Recently, two changes were made to US Government policy on protecting US citizen’s right to privacy.
While these changes may each seem huge, and a “win” for citizen’s rights activists, I think in reality, things are no better.
Let’s look at both of these changes.
- The Justice Dept has decided that fake cell tower equipment, known as “stingrays”, can no longer be used by Federal employees without a warrant. Also, they must immediately delete any data that isn’t covered in the warrant, instead of archiving everything forever. So, the FBI or DHS can’t setup fake cell towers anywhere they like anymore, anytime they like, collect as much data as they like, then go home and see what they can learn about each of us, just to see if anything interesting is going on. They need to get a warrant, specifying what they are looking for, and why.
- The NSA has been instructed to stop collecting (forever) all US cell phone call information, text messages and locations in federal data centers. So, all the law enforcement agencies in the country can’t spy on local citizens, or do big data analysis of everyone’s activity, just to “see what’s up.”
Given just these headlines, they sound like huge wins for privacy advocates. But in reality, I feel the risk for abuse has not changed all that much. Things might, in fact, be a little worse.
In the first case, the DHS has authorized or issued stingrays to thousands of local police departments all across the country. My hometown has at least one. The new law only covers federal employees, so guess what, no fewer warrantless stingray deployments will occur. It’ll just be the local boys the feddies hit up when they want a neighborhood or special event monitored, “just in case”.
The REAL problem with warrantless stingray deployments is all the secrecy surrounding the stingray. The FBI has been absolutely demonic in its efforts to suppress any and all information about the “stingray” device themselves, including what services and features they actually offer. If they aren’t doing anything wrong with these devices, why are they trying to make their very existence a secret, much less when, where, how and why they are using them. I wouldn’t mind the FBI monitoring cell phones when they have a stated purpose, and an independent judge has reviewed the info and signed off, and they stick to the rules. That way, someone is watching the watchers. Sure, you still have to deal with corruption between agencies and judges and how do you ensure they are following the law? What features of the devices can be used to audit their use to ensure compliance?
In the second case, the new law states the PHONE companies must retain all that info (mobile phone locations, texts,and call info) on the feddies behalf, and when a warrant is presented, they will pull out all the data the feds want.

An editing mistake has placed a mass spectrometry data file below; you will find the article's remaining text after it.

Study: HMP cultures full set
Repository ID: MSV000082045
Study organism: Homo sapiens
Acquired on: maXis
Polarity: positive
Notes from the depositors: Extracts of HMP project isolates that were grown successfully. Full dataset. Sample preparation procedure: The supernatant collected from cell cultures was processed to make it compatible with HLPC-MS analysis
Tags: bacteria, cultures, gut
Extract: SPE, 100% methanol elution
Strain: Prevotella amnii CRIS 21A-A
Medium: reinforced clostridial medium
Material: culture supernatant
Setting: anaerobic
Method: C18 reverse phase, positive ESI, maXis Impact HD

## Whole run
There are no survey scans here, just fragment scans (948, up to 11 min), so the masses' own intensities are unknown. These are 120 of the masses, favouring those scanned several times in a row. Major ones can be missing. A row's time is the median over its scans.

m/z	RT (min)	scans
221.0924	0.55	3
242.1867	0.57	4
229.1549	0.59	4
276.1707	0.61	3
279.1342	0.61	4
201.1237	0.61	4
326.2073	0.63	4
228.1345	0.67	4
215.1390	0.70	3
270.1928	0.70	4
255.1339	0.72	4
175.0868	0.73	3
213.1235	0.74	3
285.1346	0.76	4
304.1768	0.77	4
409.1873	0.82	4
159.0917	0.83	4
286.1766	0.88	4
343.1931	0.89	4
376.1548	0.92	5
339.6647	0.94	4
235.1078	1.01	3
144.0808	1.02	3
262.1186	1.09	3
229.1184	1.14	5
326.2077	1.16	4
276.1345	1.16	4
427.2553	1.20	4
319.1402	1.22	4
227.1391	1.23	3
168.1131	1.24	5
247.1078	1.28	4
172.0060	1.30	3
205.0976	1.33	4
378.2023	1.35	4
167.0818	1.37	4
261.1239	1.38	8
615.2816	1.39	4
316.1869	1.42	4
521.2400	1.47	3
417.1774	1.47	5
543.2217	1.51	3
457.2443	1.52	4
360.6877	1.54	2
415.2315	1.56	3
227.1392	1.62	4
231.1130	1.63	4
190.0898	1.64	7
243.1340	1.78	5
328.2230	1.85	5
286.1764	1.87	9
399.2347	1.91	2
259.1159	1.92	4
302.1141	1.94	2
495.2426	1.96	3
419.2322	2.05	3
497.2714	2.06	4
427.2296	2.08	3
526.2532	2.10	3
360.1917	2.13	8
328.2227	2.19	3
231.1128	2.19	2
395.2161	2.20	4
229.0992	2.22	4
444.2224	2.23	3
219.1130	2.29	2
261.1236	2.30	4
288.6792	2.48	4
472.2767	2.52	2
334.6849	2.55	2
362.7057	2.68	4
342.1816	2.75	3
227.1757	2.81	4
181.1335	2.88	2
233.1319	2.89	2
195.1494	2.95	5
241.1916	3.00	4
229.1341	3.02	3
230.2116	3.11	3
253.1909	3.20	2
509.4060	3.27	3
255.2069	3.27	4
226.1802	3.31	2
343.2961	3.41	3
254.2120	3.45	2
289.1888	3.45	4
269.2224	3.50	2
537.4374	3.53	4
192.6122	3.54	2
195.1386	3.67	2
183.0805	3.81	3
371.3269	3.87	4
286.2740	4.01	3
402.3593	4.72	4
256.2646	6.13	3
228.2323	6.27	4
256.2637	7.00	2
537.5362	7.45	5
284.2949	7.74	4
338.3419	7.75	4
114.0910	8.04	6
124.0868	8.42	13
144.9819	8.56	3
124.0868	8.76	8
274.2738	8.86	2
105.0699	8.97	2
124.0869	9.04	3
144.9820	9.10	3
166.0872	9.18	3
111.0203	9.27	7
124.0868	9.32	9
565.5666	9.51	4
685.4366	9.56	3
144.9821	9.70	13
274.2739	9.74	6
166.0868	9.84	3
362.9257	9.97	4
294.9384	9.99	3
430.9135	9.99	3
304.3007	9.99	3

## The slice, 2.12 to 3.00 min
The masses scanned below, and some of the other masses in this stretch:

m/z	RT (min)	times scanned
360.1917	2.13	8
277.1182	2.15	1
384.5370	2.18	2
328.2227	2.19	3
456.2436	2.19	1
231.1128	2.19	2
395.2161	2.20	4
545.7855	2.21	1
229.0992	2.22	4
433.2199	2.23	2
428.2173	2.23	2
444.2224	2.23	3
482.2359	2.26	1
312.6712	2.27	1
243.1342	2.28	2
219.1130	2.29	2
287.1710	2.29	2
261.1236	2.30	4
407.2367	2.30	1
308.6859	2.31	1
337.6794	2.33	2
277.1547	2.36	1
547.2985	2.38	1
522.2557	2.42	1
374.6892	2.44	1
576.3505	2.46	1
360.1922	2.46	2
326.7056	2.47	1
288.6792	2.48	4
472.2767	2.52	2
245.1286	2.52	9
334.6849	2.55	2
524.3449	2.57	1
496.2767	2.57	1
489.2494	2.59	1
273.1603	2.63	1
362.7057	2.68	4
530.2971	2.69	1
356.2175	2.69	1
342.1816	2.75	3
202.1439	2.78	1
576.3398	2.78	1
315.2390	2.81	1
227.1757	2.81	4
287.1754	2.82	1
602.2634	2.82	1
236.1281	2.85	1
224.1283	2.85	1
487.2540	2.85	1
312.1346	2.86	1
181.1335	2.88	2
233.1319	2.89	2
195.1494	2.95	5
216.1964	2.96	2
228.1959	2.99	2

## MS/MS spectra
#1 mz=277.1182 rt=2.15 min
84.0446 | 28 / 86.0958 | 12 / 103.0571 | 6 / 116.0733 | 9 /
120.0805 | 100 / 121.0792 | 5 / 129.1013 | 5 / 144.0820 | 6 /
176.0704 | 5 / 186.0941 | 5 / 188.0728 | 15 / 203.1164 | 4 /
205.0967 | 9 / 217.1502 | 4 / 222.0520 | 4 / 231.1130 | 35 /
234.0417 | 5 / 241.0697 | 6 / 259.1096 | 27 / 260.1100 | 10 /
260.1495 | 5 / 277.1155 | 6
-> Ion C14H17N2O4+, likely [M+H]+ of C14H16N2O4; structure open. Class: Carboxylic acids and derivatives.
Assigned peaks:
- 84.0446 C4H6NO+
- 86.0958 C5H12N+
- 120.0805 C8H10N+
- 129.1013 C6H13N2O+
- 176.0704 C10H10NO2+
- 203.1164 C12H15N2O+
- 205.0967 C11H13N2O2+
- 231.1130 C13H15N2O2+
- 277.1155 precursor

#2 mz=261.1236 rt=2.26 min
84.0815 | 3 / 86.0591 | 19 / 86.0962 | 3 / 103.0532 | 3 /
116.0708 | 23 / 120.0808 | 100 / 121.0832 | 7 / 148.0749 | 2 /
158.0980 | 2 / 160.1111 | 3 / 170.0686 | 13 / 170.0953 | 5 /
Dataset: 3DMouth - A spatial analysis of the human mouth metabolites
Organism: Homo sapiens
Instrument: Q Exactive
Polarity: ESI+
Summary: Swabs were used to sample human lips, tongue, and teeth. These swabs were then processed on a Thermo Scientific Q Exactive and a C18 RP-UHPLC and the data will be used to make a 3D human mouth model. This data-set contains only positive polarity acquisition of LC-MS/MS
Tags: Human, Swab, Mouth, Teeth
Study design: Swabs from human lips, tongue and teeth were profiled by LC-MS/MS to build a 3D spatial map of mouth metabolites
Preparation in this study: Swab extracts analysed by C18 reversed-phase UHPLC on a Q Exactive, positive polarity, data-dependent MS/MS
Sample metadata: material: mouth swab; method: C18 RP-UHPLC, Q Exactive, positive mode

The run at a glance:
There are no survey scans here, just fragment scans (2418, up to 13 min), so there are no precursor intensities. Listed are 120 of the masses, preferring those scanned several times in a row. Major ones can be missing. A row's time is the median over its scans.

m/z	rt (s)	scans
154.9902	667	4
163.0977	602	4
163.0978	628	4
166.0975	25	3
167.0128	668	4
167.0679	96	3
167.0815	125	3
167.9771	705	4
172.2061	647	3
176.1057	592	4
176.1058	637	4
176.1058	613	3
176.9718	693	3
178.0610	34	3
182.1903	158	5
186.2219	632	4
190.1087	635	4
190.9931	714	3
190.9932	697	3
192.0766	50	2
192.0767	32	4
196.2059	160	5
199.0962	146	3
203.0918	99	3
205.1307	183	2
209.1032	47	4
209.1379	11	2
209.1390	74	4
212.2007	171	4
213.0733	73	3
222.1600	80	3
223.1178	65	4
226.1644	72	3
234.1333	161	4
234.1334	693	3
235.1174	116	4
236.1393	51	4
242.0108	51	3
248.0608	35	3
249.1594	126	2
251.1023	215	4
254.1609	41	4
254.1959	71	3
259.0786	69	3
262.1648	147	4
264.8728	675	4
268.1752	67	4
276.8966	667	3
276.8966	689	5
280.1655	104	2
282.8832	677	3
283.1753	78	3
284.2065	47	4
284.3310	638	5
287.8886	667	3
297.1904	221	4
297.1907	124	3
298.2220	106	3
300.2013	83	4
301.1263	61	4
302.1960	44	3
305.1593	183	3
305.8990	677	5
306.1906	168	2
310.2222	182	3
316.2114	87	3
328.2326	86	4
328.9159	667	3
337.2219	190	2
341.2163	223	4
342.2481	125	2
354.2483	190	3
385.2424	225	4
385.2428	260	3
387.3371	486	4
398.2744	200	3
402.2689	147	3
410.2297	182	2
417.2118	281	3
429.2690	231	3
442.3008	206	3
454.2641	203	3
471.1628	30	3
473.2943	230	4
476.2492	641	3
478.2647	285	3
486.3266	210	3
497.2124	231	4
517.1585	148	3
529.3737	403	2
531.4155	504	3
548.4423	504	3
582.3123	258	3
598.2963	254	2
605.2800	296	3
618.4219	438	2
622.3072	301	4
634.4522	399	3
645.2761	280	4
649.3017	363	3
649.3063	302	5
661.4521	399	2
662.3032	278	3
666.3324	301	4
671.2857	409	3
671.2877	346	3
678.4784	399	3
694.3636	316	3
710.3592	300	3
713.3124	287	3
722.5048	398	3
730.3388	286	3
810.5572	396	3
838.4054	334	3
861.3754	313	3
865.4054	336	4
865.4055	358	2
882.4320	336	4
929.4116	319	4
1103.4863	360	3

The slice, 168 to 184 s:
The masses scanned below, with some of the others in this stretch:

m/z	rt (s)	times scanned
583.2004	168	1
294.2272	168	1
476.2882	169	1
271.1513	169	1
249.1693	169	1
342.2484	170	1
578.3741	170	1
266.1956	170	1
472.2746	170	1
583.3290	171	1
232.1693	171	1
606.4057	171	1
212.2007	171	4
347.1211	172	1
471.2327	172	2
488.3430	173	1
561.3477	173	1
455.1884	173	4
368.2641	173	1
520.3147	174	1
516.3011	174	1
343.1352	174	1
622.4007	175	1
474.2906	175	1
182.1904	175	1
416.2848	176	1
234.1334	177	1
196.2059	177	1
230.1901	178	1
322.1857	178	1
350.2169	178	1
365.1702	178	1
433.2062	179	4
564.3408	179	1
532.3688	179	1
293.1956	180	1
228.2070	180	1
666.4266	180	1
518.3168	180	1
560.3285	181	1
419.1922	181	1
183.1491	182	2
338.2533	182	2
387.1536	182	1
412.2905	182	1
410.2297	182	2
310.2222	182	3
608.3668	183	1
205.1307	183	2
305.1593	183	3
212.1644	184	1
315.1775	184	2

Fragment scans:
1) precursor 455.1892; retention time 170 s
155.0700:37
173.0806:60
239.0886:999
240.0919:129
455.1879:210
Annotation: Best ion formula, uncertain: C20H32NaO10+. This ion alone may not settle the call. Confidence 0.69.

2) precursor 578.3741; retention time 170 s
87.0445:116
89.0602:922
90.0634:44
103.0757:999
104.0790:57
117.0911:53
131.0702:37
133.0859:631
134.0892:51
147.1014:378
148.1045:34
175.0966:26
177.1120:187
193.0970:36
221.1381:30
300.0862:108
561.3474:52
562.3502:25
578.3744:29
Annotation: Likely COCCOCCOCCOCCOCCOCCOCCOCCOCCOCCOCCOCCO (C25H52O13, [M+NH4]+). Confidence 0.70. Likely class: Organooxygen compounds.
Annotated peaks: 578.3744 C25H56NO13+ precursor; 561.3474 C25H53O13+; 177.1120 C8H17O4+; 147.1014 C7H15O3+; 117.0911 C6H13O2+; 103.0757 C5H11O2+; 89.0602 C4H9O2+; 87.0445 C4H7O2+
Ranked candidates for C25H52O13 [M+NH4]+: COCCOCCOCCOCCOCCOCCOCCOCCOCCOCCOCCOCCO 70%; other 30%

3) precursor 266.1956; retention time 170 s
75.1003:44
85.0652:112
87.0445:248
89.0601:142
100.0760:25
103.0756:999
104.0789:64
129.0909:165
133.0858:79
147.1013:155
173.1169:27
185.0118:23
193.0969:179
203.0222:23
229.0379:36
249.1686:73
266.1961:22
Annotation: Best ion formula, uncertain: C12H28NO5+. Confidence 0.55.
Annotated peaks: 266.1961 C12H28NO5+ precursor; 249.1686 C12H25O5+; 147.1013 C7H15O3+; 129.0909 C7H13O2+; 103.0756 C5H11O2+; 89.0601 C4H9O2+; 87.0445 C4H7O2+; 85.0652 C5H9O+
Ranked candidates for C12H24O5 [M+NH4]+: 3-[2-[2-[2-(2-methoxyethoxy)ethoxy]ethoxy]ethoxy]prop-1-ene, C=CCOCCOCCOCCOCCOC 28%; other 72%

The real problem with any agency collecting warrantless privacy data about mobile phones (eg location) is the same problem. Who’s watching the watchers? When the NSA is collecting that data, the answer is clearly nobody. The NSA was making access to all kinds of data available to just about anybody with a badge or donut belly. They had no independent judicial review, because all their court proceedings are held in secret (for “our protection”), all orders had gag orders on them, so none of the businesses or government employees could comment on them to anyone.
Of course, now that the phone companies will be storing the data, and warrants are required for government access to the data, that means any corruption in federal realm is reduced to the same as the previous example. But what about the fact that your phone company, a business, is collecting privacy related data about all it’s paying customers, ON BEHALF of the federal government, just in case they decide they need access to it. What about corruption in phone company employees? That doesn’t change at all, in fact, it makes it easier for phone company employees (and anyone who hacks in) to access that data, because instead of just forwarding it to the feds, now they have to store and proect it. We all know how historically lousy phone companies have been at network security.
I think phone data collection need to return to the way it used to be, where nobody is allowed to track anybody’s location, until and unless the police get a warrant and ask for it, then start and stop tracking them when the warrant specifies. Because really, changing who collects and who stores your privacy data does little to prevent abuse of said data.
I’m quickly becoming convinced that simply quitting facebook for paranoid reasons has little value, unless you also quit mobile phones, which would be much harder. My next phone may have to be one with a removable battery, which would mean leaving Apple (horrors!). Might be easier to just quit cell phones altogether, than to try and find a phone that works that isn’t monitoring everything you do.
Normally, I would scoff at paranoid rumors about government agencies developing methods to secretly infect phones via apps and software updates, but I know that in fact it’s technically possible for everything they claim to have occurred. I cannot, in all honesty, say that I know my phone doesn’t have some spyware installed on it. There are SO MANY bad players out there these days, you just can’t know for sure.